How to Help a Bee That Can’t Fly: Extending a Helping Hand

Bees are amazing creatures that play a crucial role in pollinating plants and helping them thrive. Sometimes, we may come across a bee that seems to be struggling or unable to fly. In this article, we will learn how to lend a helping hand to these tiny superheroes and provide them with the support they need when they can’t fly.

Assess the Situation

When you spot a bee that appears to be grounded and unable to take flight, it’s important to assess the situation before offering assistance. Look for signs that indicate the bee is in need, such as dragging wings, sluggish movements, or being unable to lift off the ground. Observing carefully will help you determine if the bee truly requires your help.

Offer Sugar Water

One way to provide immediate nourishment to a tired or dehydrated bee is by offering a simple sugar water solution. Bees rely on nectar as their primary source of energy, and a sugar water mixture can temporarily provide them with the energy boost they need.

To make sugar water, mix one part white granulated sugar with four parts water. Place a small drop or two of the sugar water near the bee’s mouth, ensuring it has access to the liquid. The bee can then drink the sugar water and regain some strength.

Remember, the sugar water is a temporary solution to offer immediate support. It’s essential to provide a more suitable environment for the bee’s recovery and encourage it to find natural nectar sources when possible.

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Stay tuned for the next sections as we guide you through creating a safe resting place for the bee, avoiding direct handling, and promoting a pollinator-friendly environment. Together, we can make a difference in ensuring the well-being of our buzzing friends.

Create a Safe Resting Place

After offering sugar water to the bee, it’s important to provide a safe and comfortable resting place for it to recover. Find a soft surface or a flower with a broad and stable platform where the bee can rest without being disturbed. Creating a peaceful environment will give the bee the opportunity to regain its strength and hopefully resume its flight.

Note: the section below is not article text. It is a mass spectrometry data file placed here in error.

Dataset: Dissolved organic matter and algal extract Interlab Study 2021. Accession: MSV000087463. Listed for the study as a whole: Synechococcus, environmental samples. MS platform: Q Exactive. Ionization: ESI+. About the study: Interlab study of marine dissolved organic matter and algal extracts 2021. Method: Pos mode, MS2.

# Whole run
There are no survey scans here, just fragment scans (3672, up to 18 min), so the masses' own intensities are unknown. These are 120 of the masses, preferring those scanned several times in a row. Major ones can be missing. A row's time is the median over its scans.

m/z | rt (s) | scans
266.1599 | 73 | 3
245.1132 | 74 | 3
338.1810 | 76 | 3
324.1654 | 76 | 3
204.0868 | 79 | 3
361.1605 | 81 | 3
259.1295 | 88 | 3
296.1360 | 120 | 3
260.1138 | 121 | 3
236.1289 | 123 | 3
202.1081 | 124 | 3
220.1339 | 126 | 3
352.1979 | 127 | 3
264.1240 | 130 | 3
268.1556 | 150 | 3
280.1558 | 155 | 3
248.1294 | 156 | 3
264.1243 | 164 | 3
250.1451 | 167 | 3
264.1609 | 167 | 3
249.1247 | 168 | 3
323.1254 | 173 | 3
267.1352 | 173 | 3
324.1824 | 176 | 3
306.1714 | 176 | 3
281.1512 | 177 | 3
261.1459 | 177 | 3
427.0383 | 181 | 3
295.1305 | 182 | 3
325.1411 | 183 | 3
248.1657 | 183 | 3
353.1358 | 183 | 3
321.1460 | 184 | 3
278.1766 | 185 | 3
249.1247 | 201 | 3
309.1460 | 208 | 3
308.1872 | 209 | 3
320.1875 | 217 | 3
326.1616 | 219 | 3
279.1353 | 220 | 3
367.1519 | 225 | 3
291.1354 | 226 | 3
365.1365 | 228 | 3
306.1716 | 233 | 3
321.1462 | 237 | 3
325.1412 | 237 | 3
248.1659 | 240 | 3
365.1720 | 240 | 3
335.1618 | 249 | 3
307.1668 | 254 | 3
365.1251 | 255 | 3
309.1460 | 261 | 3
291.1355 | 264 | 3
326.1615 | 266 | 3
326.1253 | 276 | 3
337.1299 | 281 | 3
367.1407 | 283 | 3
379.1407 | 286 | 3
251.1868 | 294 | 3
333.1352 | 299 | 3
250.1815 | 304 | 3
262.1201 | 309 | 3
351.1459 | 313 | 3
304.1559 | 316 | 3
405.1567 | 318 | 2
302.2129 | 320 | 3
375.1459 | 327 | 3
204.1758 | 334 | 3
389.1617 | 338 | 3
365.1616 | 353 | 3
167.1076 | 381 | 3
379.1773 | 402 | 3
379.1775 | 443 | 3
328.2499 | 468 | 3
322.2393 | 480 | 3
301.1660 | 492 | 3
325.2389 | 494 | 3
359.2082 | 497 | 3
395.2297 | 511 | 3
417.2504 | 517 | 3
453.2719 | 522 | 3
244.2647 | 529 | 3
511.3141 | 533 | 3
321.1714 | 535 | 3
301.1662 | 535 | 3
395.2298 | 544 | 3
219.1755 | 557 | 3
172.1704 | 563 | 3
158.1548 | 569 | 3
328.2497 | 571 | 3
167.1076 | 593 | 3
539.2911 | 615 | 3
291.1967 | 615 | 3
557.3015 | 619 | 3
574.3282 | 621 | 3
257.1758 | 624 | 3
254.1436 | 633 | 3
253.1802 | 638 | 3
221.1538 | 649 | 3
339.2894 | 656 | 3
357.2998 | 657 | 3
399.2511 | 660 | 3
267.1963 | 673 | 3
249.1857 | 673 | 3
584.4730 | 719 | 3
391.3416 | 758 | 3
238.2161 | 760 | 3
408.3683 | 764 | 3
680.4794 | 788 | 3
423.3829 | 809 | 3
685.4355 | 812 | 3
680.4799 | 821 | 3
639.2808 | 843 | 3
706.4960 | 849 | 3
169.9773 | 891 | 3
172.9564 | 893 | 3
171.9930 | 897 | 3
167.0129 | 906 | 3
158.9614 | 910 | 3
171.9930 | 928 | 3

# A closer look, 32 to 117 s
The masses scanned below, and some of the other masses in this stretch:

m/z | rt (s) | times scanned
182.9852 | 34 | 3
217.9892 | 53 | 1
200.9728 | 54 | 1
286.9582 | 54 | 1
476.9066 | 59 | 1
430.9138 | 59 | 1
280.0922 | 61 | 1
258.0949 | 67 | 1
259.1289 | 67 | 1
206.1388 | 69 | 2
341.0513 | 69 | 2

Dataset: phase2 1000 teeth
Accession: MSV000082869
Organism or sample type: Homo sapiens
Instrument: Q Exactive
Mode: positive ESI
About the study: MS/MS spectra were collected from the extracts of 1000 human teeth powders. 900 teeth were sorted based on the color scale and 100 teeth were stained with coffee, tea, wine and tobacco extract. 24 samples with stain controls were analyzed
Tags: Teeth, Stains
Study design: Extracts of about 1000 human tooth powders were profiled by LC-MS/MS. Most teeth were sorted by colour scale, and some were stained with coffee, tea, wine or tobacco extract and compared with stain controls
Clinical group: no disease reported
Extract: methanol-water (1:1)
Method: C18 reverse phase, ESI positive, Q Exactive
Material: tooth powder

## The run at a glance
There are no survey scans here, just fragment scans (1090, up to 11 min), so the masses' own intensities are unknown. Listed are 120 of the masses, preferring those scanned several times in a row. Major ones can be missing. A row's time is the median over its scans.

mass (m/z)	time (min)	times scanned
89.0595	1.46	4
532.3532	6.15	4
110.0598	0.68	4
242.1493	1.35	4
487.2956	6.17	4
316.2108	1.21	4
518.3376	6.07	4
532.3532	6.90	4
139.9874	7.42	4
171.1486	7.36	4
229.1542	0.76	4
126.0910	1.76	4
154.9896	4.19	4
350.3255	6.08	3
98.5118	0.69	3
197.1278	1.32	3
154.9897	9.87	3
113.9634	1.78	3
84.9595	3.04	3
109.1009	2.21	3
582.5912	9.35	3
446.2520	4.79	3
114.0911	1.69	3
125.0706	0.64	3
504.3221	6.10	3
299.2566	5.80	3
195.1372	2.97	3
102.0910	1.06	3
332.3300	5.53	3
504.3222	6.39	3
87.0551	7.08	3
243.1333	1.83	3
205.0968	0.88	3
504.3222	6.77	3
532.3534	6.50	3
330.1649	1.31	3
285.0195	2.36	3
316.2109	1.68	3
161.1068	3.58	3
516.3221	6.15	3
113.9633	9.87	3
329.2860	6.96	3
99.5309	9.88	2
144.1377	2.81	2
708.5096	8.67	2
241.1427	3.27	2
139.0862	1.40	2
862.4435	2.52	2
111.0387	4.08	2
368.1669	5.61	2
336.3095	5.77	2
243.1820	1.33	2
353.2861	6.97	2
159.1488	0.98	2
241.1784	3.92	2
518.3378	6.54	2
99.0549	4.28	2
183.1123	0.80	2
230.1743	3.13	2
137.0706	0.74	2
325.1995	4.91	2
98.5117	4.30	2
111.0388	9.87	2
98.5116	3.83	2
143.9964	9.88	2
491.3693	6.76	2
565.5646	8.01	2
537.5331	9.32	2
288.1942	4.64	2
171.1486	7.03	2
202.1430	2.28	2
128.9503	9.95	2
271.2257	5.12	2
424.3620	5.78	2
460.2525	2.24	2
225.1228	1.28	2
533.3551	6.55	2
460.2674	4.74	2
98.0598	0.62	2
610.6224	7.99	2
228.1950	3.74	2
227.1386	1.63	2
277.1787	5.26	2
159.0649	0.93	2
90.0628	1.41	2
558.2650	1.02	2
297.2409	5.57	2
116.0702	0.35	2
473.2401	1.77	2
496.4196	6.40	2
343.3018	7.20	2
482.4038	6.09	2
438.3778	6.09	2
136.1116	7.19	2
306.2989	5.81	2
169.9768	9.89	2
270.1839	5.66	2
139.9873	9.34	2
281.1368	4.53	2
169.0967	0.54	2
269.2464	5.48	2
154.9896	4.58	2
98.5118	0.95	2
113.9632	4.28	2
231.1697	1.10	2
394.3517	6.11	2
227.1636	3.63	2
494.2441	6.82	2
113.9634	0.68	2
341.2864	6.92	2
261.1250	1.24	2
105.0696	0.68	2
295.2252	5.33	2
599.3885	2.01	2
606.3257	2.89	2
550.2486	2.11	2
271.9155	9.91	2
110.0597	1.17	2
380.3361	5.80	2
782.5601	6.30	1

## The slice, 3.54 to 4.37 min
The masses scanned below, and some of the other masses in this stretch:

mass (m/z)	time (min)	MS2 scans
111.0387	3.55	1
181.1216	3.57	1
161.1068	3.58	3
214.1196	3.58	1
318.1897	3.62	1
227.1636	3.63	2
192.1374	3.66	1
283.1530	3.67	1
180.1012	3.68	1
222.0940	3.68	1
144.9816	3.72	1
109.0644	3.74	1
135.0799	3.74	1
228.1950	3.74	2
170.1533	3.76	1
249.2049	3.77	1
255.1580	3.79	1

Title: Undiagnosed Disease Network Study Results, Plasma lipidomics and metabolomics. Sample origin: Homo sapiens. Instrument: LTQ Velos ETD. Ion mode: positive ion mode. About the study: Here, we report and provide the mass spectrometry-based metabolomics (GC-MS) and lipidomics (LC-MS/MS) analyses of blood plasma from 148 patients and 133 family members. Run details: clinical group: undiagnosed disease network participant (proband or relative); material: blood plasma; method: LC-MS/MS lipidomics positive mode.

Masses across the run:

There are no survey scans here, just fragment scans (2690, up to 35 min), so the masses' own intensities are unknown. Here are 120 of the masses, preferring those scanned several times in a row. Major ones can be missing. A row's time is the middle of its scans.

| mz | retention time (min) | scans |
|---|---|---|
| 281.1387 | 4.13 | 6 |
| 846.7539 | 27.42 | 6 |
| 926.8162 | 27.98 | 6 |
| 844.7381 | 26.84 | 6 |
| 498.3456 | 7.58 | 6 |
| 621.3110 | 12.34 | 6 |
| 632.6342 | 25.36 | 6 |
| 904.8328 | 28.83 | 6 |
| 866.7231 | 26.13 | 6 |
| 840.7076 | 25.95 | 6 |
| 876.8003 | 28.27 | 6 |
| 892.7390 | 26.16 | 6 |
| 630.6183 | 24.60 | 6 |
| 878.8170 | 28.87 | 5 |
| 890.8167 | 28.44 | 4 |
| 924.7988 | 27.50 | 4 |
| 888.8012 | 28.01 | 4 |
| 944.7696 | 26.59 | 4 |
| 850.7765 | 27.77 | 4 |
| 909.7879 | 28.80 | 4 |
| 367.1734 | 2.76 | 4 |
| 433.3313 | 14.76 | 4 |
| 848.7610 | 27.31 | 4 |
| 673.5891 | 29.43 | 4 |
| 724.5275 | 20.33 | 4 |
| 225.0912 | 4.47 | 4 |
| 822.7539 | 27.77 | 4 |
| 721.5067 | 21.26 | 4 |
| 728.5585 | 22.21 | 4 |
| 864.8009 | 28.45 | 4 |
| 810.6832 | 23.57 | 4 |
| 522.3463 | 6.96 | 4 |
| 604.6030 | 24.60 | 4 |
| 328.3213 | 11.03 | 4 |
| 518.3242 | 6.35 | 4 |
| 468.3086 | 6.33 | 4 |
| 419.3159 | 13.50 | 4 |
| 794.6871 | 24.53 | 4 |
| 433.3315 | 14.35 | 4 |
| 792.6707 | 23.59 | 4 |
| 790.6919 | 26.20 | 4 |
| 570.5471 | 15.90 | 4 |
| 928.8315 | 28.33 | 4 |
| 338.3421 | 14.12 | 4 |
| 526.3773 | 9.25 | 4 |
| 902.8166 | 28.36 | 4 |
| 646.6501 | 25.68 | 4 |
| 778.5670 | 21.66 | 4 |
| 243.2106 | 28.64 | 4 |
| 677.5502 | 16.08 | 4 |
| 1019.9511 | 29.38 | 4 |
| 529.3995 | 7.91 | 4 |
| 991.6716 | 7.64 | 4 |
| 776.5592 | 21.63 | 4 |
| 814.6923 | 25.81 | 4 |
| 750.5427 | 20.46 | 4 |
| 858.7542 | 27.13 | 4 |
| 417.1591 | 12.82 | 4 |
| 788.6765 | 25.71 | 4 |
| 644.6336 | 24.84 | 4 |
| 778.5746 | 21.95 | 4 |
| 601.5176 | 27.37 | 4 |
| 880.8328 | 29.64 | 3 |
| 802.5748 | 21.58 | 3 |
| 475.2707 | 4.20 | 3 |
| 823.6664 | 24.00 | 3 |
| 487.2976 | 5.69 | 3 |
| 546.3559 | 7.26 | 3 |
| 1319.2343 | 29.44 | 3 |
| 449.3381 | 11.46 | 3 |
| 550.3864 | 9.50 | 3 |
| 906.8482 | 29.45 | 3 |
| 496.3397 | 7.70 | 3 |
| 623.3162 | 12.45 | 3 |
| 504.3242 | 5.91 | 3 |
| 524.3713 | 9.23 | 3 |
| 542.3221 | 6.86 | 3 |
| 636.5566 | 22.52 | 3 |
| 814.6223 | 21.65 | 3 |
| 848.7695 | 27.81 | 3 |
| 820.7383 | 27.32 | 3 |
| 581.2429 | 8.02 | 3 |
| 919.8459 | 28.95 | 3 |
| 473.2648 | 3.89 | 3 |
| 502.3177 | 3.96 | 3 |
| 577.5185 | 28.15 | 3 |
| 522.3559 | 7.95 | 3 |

Avoid Direct Handling

When helping a bee that can’t fly, it’s crucial to avoid touching or handling the bee directly. Bees are delicate creatures, and direct handling can cause stress or harm. Instead, allow the bee to climb onto a suitable surface on its own or gently guide it with a soft object, such as a leaf or a twig, if necessary. This way, you can assist the bee without causing any unnecessary stress.

Provide Pollinator-Friendly Plants

One of the best ways to support bees and other pollinators is by planting pollinator-friendly flowers and plants in your garden or outdoor space. These blooms serve as a natural food source, providing bees with the nectar and pollen they need for sustenance. Choose a variety of flowers that bloom at different times to ensure a continuous supply of food throughout the seasons. By creating a welcoming habitat, you can help bees find nourishment and contribute to their overall well-being.


  1. Can I use any type of sugar for making sugar water for bees? It is best to use white granulated sugar for making sugar water for bees. Other types of sugar, such as brown sugar or artificial sweeteners, may not provide the necessary nutrition for the bees.
  2. How often should I offer sugar water to a bee that can’t fly? Offering sugar water to a bee should be a temporary solution until it can find natural food sources. It is generally recommended to provide sugar water as a last resort and only if the bee appears weak or dehydrated.
  3. What else can I do to help bees besides providing sugar water? In addition to offering sugar water, you can create a pollinator-friendly environment by planting flowers that attract bees. Avoid using pesticides or chemicals that may harm bees, and provide water sources like shallow dishes with stones or floating objects for them to drink from.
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Bees are incredible pollinators that contribute to the health and abundance of our natural world. When encountering a bee that can’t fly, we have the opportunity to be their caretakers and offer support. By assessing the situation, providing sugar water, creating a safe resting place, avoiding direct handling, and promoting pollinator-friendly plants, we can make a positive impact.

Every action we take to help bees matters, whether it’s offering a helping hand to an individual bee or creating a bee-friendly environment in our surroundings. Let’s embrace our role as stewards of nature and ensure the well-being of these essential pollinators. Together, we can make a difference and help our buzzing friends thrive.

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